With a bit of imagination, you can make your salads sing! Serve it up with your low-carb meal!
Making a truly delicious salad requires a little bit of thought. While there is nothing wrong with a bog-standard side salad (lettuce, tomato, cucumber... the usual suspects), it's hardly something to write home about. Salads can be a main event! If you look at salads with a little more of a creative spirit, you can create truly delicious dishes, that also happen to be incredibly healthy. Whilst we love low-carb pizza, low-calorie southern-fried chicken and all things indulgent-but-healthy here at Lo-Dough, we also believe in enjoying a balanced diet. A perfect salad is all about contrasting textures, flavours and in some cases temperatures, packing a variety of different food types into the one dish, which ultimately means a broader spread of nutrients. You get to eat something delicious and your body gets a bigger hit of the good stuff - win-win!
First of all, whenever you are making a salad, get your ingredients out of the fridge 30-60 minutes before you want to put it together. Just allowing the ingredients to come up to room temperature will dramatically improve their flavour. Another tip: Don't keep your tomatoes in the fridge. The cold temperature affects the cell structure of the tomato and they will actually lose a lot of their flavour and aroma. The best bet is to buy the ripest tomatoes you can and keep them in the fruit bowl.
Now your ingredients are up to room temperature, think about lightly seasoning them before arranging on a plate. Tomatoes and cucumber's flavour is dramatically enhanced by a little salt. On the subject of cucumber, we recommend scraping out the seeds - they are mostly water anyway and will dilute the overall flavour of any mouthful they are in.
Finally - think about how you cut the ingredients. It might sound obvious, but how an ingredient is cut will affect how you experience eating it. Think about a classic Greek salad - it's big, bold and robust - most of the ingredients are chopped in fairly large chunks all roughly the same size. Then think about the famous Italian Caprese salad, the tomato and mozzarella are sliced fairly thin and served with whole leaves of basil. Then going all the way to the other end of the scale - a parsley and caper salad needs its shallots slicing as finely as you possibly can - they need to be light and delicate so as not to overpower anything (in fact this is generally true of onions in salads).
Next, think about the composition of your salad. You want contrasts. Hot and cold, sweet and sour, soft and crunchy. An oft-overlooked addition to salads is fresh fruit. Not just common salad fruits like tomatoes and avocado - we're talking slivers of apples, slices of pear, segments of orange, pomegranate seeds and even soft berries - raspberries and blackberries - these can all work well in a salad, though depend a lot on what it's been served alongside. They'll all offer sweetness and juiciness that'll need to be balanced with a little acidity, which will most likely come from a dressing (more on that shortly).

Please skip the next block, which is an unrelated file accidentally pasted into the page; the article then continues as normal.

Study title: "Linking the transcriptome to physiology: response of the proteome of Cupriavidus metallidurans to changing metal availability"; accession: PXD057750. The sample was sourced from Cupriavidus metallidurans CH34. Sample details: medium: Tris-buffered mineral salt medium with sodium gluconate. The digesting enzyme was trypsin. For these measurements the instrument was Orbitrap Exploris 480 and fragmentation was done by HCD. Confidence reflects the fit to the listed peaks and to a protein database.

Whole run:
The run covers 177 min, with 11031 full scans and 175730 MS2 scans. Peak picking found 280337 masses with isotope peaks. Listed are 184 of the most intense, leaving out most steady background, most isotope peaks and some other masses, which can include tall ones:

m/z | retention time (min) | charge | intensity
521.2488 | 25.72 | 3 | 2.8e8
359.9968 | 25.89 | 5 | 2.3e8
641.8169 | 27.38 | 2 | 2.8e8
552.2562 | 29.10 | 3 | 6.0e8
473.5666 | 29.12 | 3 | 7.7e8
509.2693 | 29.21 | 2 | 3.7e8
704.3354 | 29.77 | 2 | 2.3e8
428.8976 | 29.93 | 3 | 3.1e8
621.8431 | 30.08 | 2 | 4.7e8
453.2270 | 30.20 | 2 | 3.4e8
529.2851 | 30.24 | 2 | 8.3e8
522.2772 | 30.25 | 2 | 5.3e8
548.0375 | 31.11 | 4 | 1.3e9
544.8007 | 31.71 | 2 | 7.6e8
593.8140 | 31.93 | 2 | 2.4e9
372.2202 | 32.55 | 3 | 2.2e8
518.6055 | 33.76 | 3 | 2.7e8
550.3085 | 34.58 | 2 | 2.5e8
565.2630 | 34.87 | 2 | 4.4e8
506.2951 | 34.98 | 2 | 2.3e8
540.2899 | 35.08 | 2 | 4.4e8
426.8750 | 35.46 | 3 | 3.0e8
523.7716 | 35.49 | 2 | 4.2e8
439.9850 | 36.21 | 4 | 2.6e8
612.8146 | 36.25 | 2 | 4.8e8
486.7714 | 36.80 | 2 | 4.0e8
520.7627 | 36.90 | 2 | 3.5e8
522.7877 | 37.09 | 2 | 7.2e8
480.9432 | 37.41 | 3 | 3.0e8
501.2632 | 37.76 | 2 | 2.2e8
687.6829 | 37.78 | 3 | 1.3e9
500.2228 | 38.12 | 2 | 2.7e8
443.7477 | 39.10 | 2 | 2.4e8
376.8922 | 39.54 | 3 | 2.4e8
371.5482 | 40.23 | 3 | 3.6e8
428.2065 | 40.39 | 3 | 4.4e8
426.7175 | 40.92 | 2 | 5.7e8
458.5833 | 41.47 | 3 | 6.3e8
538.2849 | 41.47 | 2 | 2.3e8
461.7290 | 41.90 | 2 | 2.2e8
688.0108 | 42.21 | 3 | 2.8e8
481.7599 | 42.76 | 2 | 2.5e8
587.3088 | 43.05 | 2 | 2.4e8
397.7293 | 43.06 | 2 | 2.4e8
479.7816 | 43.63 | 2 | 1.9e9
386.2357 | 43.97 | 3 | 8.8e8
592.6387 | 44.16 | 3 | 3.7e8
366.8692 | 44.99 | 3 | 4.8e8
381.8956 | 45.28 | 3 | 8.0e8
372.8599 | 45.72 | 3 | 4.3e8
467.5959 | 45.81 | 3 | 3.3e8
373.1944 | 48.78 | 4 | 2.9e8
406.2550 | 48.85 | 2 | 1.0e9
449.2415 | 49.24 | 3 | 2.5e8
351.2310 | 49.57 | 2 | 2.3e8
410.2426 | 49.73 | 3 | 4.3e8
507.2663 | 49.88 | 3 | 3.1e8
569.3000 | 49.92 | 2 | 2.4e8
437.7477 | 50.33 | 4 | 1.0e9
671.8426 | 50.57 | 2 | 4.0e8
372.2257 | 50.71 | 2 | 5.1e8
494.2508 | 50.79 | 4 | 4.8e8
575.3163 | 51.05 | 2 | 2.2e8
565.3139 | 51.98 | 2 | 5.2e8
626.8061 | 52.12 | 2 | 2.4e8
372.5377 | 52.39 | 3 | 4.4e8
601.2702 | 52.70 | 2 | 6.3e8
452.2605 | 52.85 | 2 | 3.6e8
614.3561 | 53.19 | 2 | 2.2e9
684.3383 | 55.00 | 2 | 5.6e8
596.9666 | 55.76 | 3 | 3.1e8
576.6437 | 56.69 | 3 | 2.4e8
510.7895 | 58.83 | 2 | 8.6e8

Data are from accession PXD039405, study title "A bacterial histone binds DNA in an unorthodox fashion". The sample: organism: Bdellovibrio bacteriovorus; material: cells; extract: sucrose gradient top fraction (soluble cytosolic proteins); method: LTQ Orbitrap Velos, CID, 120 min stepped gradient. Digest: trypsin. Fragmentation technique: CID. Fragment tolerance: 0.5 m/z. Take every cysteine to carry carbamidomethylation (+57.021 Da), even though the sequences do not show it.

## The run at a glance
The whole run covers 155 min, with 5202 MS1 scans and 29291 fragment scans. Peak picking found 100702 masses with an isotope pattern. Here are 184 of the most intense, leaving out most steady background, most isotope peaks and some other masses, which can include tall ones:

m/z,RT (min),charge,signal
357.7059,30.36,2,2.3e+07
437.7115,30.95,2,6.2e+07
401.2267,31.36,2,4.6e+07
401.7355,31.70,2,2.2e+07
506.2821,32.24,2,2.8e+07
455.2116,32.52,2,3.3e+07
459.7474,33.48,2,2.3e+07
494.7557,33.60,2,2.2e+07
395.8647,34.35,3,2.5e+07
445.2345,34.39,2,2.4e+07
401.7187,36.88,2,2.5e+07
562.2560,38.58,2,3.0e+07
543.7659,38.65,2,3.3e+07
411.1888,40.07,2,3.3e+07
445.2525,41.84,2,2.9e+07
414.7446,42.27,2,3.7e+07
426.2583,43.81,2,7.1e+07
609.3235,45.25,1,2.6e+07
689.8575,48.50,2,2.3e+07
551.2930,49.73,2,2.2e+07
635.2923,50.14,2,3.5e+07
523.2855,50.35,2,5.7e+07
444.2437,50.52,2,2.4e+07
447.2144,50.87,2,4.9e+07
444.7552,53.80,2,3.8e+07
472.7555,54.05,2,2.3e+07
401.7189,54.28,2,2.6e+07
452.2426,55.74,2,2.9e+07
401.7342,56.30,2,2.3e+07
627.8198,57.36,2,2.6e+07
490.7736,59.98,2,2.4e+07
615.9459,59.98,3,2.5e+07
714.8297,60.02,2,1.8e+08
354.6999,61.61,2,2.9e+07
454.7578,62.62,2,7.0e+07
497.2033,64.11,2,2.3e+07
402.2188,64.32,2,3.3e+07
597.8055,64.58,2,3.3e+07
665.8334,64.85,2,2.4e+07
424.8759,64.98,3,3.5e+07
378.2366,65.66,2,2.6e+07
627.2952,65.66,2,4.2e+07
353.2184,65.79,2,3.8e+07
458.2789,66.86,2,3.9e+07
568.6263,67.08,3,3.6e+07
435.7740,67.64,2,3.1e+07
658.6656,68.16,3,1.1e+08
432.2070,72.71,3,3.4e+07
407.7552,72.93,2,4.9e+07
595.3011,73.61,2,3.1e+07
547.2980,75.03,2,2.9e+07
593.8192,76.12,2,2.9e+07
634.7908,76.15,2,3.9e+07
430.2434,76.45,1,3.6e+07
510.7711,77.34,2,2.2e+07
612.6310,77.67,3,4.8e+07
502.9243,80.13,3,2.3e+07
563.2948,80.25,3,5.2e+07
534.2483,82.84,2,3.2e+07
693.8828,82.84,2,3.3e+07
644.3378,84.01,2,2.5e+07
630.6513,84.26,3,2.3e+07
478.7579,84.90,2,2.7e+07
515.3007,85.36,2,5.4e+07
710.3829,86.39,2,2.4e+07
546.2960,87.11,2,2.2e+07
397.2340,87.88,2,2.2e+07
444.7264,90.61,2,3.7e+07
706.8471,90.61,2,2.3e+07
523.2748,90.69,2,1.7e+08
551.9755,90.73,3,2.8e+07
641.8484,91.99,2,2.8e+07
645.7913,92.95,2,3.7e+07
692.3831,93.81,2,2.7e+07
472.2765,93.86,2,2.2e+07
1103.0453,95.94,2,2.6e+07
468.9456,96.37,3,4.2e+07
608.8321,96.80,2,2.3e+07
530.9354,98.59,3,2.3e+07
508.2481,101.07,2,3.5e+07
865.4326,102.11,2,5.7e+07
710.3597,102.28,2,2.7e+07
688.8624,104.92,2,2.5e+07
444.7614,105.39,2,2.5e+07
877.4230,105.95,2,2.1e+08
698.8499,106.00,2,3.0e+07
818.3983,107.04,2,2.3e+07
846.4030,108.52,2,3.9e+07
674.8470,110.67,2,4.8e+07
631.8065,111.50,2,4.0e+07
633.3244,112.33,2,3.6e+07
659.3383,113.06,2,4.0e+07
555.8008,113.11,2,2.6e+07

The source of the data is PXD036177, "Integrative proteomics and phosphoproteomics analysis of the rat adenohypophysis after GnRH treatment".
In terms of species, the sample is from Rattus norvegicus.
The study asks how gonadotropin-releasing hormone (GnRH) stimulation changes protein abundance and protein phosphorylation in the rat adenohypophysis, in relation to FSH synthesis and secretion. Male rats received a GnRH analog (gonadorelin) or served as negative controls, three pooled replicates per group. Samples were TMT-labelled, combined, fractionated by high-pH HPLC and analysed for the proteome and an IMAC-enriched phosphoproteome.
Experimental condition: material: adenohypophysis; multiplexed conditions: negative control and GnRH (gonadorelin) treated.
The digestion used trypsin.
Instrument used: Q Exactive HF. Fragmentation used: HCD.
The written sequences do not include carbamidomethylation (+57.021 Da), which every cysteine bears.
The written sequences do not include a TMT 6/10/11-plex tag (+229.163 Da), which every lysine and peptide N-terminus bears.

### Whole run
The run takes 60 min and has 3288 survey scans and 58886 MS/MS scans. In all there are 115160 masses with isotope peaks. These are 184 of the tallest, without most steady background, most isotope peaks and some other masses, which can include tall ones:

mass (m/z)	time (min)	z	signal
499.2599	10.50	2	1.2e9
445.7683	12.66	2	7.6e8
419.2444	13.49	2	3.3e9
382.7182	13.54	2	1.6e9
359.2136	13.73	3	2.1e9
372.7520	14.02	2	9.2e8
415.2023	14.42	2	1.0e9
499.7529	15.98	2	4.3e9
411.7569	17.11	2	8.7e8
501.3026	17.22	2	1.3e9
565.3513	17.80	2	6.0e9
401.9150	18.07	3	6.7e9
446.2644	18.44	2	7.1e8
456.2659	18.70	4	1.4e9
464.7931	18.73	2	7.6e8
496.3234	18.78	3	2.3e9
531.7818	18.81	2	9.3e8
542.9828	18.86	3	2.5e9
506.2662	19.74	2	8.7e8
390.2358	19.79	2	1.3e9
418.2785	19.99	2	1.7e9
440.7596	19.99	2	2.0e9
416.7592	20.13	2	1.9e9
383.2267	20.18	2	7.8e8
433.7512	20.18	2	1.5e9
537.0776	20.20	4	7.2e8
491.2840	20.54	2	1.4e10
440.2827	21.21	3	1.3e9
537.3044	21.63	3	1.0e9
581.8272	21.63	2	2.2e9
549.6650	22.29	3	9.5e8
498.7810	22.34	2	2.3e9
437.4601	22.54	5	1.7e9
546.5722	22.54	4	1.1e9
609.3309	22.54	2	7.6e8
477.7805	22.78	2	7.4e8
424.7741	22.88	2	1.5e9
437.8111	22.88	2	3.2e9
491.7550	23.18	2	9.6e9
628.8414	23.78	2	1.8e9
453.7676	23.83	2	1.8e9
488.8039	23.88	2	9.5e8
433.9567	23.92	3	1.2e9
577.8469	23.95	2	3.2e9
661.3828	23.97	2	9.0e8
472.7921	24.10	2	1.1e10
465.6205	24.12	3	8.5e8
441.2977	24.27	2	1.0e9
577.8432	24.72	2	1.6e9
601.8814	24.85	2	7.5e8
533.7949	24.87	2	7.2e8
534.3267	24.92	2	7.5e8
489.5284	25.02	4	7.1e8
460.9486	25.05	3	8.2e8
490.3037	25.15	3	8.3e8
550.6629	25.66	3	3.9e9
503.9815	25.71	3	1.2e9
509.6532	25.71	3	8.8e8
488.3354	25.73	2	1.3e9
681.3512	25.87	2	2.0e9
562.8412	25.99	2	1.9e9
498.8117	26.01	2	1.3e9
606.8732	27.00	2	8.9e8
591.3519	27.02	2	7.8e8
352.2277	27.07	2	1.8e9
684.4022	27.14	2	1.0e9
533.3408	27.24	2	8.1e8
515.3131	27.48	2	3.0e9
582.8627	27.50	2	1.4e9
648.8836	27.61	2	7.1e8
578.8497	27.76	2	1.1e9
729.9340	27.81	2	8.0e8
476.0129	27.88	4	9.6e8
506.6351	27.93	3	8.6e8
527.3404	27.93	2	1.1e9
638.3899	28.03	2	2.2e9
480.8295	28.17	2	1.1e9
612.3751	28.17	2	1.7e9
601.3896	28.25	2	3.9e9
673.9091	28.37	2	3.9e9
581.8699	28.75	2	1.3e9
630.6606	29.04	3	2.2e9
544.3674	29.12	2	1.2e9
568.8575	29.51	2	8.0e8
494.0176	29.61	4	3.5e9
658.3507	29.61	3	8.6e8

Shredded cabbages, Brussel sprouts, asparagus and cauliflower all work well, cooked and raw. Cruciferous vegetables also happen to be low-carb, which might suit your diet/lifestyle. If using raw, these vegetables will need slicing as finely as possible to make them a pleasure to eat. You can check out our knife skills 101 blog for some tips for improving your technique with a blade.
Whatever vegetables/fruits you put on the plate, you're gonna want something else - something less vegetal! You could (and indeed, should!) try Lo-Dough croutons. Working as a low-carb bread replacement for the humble crouton, you can drizzle some chopped or torn pieces of Lo-Dough with oil and gently bake with garlic and herbs and/or some grated Parmesan for delicious, but incredibly low-carb croutons. Not only that, but you'll be given a massive fibre boost, which will help keep you fuller for longer. Alternatively (or additionally), you could try adding toasted nuts or pumpkin seeds.
Dress to impress
Dressings will make or break a salad. They are also where most of the calories and (in many shop-bought dressings) sugars will be found. A classic French dressing is generally about three parts oil, to one part vinegar and one part mustard, plus seasoning. For optimum health benefits, we'd recommend making with either extra virgin olive oil or avocado oil. Italian salads are more likely to be dressed more simply - extra virgin olive oil and balsamic vinegar.
If looking to avoid oils, you could just add a spritz of lemon and a good pinch of seasoning over your salad. Alternatively, you could make a flavoursome fat-free yoghurt dressing (three parts yoghurt, one part vinegar, one part mustard, plus seasoning and maybe some chopped herbs).
If looking to make a fantastic main course salad or just something to serve on the side of your latest Lo-Dough creation, try mixing it up and trying something new! Bon appetite!